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How forecasts of political events can be improved?

Posted January 21, 2015

Niels Bohr once said that ”Prediction is very difficult, especially if it’s about the future.” Bohr probably was speaking about physics, but it is probably even more difficult to predict political events. Moreover, previous studies reveal that forecasts of so called experts are usually outperformed by simple statistical models. These findings motivated U.S. intelligence community to organize a competition between research teams based at top-Universities. Scientists attempted to develop methods allowing to improve predictions of significant events around the globe.

Image credit: DELL via Flickr, CC BY-NC-ND 2.0

Image credit: DELL via Flickr, CC BY-NC-ND 2.0

The best performing team was based at the University of Pensylvannia. They present their findings in the Journal of Experimental Psychology: Applied. ”We report findings from a geopolitical forecasting tournament that assessed the accuracy of more than 150,000 forecasts of 743 participants on 199 events occurring over 2 years,” authors of the study say.

They tried to find out, what personal qualities a good predictor of geopolitical events should possess and how ability to make good prognoses can be developed. Scholars led by psychologist Barbara Mellers recruited highly educated participants, whose possesed high understanding of politics. They had to predict outcomes of nearly 200 geopolitical events over the period of two years. Respondents were provided with different training and controlled their working style.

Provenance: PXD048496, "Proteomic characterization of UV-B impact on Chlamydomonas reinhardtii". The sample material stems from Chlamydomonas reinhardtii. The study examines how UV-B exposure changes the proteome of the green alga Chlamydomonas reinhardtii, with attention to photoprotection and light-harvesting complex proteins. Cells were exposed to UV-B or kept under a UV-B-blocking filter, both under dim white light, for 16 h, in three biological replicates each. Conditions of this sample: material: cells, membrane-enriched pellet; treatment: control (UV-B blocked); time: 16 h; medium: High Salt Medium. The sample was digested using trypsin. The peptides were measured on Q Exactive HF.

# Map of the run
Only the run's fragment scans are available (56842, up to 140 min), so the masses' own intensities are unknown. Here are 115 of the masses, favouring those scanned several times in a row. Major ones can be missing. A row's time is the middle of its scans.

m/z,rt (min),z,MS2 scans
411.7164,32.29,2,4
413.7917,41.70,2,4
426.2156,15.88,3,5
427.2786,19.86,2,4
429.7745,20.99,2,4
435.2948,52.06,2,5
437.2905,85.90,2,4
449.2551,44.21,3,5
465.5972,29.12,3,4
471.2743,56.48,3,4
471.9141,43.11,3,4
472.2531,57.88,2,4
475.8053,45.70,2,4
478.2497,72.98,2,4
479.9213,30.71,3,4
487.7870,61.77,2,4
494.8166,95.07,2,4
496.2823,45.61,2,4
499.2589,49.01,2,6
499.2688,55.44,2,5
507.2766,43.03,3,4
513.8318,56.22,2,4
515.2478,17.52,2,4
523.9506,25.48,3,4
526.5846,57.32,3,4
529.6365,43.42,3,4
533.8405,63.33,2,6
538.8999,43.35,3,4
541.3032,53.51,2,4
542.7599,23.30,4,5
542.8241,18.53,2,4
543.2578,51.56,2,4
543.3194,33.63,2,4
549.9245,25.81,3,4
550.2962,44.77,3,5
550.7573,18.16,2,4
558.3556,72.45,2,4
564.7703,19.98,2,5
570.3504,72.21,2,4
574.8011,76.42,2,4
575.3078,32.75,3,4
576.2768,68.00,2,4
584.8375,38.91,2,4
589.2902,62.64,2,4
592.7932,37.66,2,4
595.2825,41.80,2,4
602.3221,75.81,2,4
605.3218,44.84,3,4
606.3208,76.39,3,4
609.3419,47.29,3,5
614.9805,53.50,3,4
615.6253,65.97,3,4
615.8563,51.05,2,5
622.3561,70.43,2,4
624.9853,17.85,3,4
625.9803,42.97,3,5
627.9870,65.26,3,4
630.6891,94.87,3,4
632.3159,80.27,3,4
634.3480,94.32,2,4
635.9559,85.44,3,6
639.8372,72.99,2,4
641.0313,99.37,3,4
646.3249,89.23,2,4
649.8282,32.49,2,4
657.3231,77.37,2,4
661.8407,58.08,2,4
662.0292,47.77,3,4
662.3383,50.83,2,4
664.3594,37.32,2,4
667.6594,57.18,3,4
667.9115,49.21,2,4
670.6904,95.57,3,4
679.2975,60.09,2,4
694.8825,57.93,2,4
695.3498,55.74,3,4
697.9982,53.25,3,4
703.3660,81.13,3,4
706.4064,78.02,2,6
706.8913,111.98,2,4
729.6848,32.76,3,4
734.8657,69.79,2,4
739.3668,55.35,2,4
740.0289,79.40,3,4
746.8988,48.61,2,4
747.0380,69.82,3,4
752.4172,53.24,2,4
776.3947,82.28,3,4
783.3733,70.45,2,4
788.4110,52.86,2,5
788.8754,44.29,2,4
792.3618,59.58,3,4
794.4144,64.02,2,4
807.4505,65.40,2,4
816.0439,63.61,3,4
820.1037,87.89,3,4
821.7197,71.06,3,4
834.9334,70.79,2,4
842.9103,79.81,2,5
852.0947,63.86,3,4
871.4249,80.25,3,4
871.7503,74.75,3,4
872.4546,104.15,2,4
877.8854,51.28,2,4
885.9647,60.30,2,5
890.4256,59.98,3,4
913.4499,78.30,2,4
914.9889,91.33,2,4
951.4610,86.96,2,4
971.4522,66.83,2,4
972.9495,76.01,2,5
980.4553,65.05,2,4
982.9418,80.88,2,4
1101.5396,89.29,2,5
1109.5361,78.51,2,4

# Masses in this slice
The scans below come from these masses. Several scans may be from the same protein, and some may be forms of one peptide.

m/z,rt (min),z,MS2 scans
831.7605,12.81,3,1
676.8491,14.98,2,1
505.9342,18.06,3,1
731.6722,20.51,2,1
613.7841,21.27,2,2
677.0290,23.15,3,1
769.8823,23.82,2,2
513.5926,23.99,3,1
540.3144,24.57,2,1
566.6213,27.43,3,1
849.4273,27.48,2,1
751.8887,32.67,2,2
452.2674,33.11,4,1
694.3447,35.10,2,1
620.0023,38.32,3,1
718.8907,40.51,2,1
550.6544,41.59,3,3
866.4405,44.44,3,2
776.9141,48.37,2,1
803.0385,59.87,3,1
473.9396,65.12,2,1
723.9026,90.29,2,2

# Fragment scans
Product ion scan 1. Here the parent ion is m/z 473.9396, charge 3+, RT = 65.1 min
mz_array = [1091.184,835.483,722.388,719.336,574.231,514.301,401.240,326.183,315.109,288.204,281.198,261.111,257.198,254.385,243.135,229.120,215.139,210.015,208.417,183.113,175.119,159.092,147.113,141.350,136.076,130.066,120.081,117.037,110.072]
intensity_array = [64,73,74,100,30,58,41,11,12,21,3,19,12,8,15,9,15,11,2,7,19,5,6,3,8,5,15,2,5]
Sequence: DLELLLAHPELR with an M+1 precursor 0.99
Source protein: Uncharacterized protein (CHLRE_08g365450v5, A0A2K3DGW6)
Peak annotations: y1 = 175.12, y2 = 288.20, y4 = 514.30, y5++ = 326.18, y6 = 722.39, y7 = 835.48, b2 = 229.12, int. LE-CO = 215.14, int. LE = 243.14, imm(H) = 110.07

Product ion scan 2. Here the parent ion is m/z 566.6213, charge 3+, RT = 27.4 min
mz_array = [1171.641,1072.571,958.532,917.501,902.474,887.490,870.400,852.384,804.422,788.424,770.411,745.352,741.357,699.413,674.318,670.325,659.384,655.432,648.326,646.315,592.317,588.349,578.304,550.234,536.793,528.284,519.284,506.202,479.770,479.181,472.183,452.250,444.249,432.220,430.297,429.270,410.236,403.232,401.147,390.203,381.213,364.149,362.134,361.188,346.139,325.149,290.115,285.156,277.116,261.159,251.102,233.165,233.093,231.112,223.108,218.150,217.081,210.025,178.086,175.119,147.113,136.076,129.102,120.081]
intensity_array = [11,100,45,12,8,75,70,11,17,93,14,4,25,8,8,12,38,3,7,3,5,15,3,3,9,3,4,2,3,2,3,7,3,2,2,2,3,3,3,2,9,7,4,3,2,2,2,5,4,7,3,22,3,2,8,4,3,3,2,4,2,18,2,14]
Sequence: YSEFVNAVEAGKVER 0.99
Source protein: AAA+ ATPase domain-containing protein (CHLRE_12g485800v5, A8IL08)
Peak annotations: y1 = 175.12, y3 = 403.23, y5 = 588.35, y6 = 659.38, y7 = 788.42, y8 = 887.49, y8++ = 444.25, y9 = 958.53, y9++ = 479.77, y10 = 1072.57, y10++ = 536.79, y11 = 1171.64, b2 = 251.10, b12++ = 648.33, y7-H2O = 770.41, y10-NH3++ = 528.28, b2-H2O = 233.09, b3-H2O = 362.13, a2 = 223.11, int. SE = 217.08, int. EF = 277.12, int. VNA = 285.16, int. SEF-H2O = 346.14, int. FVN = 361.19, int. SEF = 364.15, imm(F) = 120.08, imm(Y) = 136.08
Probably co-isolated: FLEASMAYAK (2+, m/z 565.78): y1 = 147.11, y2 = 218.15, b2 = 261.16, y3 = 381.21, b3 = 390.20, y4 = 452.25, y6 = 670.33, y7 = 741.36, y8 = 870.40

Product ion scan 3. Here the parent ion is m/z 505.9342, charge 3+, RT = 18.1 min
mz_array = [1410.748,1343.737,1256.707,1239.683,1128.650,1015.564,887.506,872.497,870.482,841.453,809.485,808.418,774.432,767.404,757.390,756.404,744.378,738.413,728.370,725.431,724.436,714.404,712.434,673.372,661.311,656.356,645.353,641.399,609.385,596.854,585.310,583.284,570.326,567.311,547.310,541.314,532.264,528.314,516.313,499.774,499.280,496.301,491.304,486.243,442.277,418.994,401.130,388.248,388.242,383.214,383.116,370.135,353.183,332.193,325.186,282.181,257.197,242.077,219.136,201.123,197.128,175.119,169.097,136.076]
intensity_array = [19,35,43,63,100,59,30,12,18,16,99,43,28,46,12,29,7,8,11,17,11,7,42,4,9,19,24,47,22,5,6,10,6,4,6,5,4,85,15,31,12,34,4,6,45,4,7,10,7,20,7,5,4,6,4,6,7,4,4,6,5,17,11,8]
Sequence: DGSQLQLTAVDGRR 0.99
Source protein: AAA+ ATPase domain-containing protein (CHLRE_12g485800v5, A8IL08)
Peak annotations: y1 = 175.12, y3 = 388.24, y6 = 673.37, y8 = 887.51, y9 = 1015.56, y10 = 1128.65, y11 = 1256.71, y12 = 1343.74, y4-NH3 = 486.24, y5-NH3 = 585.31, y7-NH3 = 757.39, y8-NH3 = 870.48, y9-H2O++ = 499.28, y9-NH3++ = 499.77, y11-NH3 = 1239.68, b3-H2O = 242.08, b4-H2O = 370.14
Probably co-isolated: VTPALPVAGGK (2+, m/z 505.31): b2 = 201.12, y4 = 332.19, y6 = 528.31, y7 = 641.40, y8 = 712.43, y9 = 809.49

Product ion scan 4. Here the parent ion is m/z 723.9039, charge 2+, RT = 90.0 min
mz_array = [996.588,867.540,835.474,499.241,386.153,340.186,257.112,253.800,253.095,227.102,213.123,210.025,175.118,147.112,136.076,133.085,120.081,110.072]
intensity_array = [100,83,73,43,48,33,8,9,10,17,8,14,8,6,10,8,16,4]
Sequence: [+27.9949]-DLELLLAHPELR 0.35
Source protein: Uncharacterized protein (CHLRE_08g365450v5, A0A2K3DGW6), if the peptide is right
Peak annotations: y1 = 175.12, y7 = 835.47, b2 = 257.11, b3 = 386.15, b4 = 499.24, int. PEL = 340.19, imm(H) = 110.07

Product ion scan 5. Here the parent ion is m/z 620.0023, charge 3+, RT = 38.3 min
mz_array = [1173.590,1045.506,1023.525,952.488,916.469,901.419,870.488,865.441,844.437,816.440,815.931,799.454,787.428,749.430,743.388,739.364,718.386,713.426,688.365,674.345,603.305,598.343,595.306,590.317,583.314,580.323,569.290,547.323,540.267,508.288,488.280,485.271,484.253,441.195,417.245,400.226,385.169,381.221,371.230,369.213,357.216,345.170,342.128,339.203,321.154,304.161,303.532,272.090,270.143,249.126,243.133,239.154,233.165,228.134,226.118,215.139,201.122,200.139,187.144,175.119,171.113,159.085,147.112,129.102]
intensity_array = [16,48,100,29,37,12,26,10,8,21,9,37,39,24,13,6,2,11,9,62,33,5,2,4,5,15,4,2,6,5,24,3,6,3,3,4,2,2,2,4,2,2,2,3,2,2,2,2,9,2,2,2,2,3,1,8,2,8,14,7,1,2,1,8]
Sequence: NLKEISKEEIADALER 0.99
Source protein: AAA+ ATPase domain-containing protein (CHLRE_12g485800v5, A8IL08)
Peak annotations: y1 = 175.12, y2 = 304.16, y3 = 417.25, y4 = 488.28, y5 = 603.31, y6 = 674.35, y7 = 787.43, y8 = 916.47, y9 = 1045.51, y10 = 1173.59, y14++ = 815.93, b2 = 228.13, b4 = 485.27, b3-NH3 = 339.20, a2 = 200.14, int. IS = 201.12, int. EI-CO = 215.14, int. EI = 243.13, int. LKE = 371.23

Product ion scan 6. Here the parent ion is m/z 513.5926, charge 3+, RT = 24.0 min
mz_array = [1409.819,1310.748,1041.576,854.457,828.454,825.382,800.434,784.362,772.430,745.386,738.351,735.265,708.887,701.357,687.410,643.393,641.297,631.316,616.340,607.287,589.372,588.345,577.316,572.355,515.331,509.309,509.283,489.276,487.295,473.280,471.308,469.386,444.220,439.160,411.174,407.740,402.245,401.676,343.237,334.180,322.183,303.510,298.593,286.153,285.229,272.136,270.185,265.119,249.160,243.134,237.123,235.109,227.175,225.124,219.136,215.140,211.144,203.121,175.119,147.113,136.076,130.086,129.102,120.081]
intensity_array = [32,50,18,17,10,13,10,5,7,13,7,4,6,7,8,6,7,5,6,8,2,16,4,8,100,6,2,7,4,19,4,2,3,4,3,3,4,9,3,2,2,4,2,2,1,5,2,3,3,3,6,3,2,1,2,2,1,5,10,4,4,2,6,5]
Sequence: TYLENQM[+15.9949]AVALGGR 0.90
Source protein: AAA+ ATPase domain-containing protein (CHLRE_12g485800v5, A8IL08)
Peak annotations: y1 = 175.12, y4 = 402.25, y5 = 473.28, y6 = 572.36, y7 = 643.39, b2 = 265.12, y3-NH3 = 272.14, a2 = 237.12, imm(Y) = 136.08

”We staked out a continuum with independent forecasters who worked alone at one end, and interdependent forecasters who worked in teams of approximately 15 people and interacted on a website at the other end. We also included a compromise level (crowd belief forecasters) in which forecasters worked alone, but had knowledge of others’ beliefs.”

Robust portrait of a reliable expert emerged over the two-year period. First of all, the most successful players were ranked higher in intelligence tests and had higher knowledge of political issues. In addition, they were open-minded. This means that they were able to ”evaluate arguments and evidence without undue bias from one’s own prior beliefs — and with recognition of the fallibility of one’s judgment.”

Researchers also found out that predictio quality was significantly improved by training in probabilistic reasoning and teamwork. Finally, those individuals who spent more time on deliberation were able to make more accurate forecasts. These results are robust and persons possessing these traits were able to solve different kind of questions over different period of time.

Article: Mellers, B., Stone, E., Atanasov, P., Rohrbaugh, N., Metz, S. E., Ungar, L., Bishop, M. M., Horowitz, M., Merkle, E., & Tetlock, P. (2015, January 12). The Psychology of Intelligence Analysis: Drivers of Prediction Accuracy in World Politics. Journal of Experimental Psychology: Applied. Advance online publication. Source link.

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